There may be more individually named cultivars of the Hinoki Cypress (Chamaecyparis obtusa) than any other conifer. I have seen thousands of seedlings, and a multitude of mutations within this species over the years. Most of which were being evaluated for unique characteristics, resistance to pests, hardiness and overall aesthetics. Of course many other horticulturists have done the same over the years, and hundreds of cultivars have been named and distributed either through collectors or the commercial marketplace.
Back in the early 1980s, a group of very mature Chamaecyparis obtusa ‘Nana Gracilis’ at Iseli Nursery produced a proliferation of viable seed. Thousands and thousands of seeds were planted, many of which germinated and the evaluation process began. The gene pool was vast that contributed to the pollination of the tiny cones that produced all of those seeds. Iseli Nursery had an extensive collection of mature cultivars which contributed to that pollination process. As a result, a very wide assortment of characteristics became visible rather quickly in the evaluation process. Some seedlings grew very quickly and appeared very much like the species, Chamaecyparis obtusa. Some were more vigorous, some less. The slower growing seedlings were given great consideration – as were those with unusual coloration or different foliage types. Eventually those plants that were considered to have the least chance of commercial appeal were culled and the remaining plants were planted in the ground, sorted by growth rate, foliage type and foliage color.
Many years went by with regular evaluation. Some of these seedlings began to show great promise. Extremely slow growth rates, unusually dark green foliage, bright yellow foliage, fine textured foliage, sculptural growth forms – whatever made an individual plant stand out from the crowd and appear different than other known cultivars already named, either in collections or being marketed. Some of those seedlings were then selected and the propagation process began, spanning 15 to 20 years in the process. Some of those exciting new plants have started to become available to garden consumers through independent garden centers over the past few years.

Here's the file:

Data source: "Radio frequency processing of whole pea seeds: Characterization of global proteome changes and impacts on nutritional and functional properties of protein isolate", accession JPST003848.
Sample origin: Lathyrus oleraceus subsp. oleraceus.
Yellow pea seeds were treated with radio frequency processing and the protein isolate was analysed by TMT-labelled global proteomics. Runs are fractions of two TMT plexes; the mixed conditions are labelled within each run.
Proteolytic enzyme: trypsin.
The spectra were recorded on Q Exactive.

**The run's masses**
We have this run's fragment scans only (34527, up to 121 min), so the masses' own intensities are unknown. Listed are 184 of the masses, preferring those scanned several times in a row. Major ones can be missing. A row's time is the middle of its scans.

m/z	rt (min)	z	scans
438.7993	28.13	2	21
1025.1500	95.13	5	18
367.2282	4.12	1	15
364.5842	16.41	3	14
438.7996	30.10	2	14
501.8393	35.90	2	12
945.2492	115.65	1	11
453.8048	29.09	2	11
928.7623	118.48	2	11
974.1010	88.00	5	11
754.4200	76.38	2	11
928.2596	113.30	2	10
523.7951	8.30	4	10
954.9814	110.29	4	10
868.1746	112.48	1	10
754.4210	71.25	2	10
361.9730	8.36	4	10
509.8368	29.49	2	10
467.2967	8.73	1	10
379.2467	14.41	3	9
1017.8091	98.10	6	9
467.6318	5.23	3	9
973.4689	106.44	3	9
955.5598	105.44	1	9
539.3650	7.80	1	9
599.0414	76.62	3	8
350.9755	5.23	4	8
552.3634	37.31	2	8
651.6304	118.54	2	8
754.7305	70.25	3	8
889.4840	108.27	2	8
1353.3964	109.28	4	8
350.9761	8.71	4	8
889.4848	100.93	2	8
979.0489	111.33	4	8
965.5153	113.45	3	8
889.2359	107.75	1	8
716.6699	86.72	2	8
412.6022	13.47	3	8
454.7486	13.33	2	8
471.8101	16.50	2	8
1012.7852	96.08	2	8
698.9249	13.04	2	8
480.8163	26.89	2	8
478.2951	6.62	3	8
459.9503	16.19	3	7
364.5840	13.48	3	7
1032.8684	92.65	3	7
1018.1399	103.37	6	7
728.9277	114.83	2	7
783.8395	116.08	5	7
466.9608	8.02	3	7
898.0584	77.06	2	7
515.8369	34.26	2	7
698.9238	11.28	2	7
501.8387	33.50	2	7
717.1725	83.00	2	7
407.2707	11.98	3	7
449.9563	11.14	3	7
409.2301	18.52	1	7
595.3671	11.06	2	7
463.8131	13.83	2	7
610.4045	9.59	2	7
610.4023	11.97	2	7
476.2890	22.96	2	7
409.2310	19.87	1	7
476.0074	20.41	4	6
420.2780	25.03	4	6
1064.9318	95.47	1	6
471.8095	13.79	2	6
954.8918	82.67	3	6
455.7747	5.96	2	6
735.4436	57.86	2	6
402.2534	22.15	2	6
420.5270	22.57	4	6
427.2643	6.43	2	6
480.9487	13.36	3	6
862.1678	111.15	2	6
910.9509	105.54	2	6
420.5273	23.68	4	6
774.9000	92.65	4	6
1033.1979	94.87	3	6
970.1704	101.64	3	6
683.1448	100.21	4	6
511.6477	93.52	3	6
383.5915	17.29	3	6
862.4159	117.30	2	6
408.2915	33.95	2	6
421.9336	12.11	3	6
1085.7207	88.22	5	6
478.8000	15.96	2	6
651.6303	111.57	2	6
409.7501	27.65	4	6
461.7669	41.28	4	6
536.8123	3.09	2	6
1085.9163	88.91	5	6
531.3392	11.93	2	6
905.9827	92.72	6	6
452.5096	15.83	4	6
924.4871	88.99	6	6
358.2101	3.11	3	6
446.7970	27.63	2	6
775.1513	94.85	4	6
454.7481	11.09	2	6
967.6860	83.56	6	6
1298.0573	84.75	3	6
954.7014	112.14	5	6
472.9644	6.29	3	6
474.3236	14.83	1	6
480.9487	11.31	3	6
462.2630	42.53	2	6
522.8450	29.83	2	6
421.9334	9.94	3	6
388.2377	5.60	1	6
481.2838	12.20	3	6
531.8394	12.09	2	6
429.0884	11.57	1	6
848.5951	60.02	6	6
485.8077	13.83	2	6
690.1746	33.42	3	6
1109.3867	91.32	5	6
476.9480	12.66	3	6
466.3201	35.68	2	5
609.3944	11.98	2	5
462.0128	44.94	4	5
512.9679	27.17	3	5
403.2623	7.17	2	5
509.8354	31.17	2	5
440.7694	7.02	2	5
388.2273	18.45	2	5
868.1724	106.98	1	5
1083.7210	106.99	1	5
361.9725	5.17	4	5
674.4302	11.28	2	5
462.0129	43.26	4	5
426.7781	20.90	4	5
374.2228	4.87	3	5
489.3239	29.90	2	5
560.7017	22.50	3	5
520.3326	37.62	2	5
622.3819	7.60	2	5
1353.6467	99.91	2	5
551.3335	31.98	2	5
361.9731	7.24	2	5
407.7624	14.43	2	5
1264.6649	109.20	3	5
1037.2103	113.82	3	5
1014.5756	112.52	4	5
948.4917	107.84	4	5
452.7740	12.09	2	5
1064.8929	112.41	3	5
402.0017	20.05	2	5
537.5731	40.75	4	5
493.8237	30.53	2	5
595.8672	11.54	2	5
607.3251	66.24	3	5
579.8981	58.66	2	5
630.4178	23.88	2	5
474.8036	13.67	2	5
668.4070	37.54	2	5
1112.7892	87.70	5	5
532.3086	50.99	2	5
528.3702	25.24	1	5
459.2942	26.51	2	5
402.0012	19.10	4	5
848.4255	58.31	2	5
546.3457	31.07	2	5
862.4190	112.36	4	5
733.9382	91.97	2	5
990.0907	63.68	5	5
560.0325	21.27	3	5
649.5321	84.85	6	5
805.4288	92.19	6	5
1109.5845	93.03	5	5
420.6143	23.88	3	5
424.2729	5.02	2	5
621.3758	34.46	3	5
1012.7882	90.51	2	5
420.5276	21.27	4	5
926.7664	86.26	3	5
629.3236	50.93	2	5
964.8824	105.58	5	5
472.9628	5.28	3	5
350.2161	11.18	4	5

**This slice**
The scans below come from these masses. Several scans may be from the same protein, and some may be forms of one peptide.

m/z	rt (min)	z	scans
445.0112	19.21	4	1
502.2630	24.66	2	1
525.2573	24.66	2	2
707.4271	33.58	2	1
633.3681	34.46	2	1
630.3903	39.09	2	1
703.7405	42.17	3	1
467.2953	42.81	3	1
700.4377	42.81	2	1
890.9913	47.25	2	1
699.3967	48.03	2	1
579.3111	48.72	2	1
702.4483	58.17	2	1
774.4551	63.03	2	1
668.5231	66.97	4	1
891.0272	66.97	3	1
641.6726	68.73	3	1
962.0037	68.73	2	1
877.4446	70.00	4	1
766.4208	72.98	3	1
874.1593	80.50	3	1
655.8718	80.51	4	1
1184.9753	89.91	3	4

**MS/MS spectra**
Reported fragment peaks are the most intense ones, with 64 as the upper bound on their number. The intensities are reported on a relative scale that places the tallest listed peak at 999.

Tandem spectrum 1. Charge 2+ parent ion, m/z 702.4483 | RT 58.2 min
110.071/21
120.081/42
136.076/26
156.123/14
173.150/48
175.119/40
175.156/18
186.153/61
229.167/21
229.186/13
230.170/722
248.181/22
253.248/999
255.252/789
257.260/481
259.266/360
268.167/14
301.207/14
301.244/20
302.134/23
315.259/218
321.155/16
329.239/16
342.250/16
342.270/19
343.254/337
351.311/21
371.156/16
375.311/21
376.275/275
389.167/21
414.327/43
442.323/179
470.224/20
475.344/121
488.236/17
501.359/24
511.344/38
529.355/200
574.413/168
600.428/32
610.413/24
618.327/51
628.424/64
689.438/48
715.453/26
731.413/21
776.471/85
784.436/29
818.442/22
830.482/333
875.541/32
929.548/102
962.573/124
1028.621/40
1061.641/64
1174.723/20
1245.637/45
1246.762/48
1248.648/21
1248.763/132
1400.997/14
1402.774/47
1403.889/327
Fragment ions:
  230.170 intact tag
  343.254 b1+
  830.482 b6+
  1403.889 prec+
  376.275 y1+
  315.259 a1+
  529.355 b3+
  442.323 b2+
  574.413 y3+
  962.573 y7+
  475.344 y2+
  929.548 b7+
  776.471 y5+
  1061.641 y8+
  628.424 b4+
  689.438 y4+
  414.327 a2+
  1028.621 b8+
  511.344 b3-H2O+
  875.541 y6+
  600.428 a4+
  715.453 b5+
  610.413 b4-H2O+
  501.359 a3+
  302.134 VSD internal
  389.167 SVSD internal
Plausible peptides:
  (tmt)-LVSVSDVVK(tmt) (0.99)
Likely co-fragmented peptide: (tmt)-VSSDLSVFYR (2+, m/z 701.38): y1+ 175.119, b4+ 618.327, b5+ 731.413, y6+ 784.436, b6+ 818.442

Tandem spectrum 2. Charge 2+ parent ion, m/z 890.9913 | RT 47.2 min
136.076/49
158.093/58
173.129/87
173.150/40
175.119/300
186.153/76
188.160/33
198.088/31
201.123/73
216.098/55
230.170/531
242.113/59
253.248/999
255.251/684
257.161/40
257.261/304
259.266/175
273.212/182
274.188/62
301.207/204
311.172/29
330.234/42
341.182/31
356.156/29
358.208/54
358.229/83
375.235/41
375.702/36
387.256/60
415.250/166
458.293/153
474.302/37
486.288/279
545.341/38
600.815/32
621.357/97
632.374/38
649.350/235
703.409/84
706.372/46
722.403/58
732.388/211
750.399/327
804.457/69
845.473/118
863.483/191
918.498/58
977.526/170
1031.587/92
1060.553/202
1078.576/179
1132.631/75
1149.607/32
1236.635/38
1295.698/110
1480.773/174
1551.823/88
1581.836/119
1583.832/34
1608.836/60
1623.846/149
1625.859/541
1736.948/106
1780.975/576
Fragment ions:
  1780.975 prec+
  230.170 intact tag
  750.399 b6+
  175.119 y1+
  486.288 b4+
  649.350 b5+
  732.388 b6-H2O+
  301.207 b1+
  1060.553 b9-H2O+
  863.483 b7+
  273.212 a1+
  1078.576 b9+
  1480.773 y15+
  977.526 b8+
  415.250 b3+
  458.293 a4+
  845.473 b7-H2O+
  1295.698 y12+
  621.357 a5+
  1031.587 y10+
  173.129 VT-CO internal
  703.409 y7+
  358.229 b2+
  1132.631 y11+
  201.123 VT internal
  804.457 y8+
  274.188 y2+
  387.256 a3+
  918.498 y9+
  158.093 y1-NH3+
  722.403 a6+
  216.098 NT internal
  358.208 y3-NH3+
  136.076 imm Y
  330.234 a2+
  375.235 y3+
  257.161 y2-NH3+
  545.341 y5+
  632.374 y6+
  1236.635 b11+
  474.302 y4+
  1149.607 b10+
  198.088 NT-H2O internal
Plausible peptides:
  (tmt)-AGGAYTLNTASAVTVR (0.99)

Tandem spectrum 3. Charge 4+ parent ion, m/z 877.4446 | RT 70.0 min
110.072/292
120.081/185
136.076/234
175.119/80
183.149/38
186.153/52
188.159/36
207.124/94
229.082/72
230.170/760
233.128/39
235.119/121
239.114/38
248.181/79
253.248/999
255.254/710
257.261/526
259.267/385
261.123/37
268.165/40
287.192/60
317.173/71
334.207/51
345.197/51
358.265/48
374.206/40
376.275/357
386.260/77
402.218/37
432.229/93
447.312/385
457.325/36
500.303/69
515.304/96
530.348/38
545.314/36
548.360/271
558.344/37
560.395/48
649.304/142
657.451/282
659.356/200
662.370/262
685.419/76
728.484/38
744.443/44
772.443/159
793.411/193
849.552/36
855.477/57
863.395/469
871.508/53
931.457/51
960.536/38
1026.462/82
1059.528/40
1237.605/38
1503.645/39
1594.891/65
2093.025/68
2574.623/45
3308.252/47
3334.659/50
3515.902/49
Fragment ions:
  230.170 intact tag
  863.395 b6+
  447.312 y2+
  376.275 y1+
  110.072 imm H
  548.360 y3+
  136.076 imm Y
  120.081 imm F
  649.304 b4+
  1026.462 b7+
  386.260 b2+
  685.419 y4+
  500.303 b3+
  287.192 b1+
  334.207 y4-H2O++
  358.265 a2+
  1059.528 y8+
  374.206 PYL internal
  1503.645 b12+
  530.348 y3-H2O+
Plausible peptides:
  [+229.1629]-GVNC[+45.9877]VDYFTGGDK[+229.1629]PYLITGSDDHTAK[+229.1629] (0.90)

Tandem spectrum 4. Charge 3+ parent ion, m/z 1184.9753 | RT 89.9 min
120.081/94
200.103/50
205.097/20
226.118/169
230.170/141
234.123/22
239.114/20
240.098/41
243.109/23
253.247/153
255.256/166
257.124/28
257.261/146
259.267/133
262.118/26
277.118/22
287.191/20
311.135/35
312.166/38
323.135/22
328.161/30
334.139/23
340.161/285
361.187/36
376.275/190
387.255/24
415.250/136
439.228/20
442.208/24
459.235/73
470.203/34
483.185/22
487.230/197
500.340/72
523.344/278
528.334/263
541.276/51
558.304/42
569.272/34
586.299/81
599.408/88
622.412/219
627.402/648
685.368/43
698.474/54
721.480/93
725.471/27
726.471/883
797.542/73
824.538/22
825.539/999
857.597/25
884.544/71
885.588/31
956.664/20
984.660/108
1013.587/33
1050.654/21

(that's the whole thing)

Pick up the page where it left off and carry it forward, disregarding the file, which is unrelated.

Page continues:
Perhaps you have seen, ‘Just Dandy’ or ‘Jane’s Jewel’. One of my very favorite plants ever just happens to have originated in that very same batch of seedlings, all those years ago. Chamaecyparis obtusa ‘Gemstone’ is truly a treasure.
‘Gemstone’ is a very slow growing Hinoki Cypress with a narrow, upright form. When young, it reminds me of a small, pointed wizard’s hat. As it matures, occasional side branches will develop adding aesthetic interest to the already pleasing, casual movement to its upward growing form. The largest plant I have seen is in the Jean Iseli Memorial Garden and is pictured above. This specimen is one of the early propagations off of the original mother tree which is growing in an undisclosed, secret location.
I absolutely love this cute little dwarf conifer!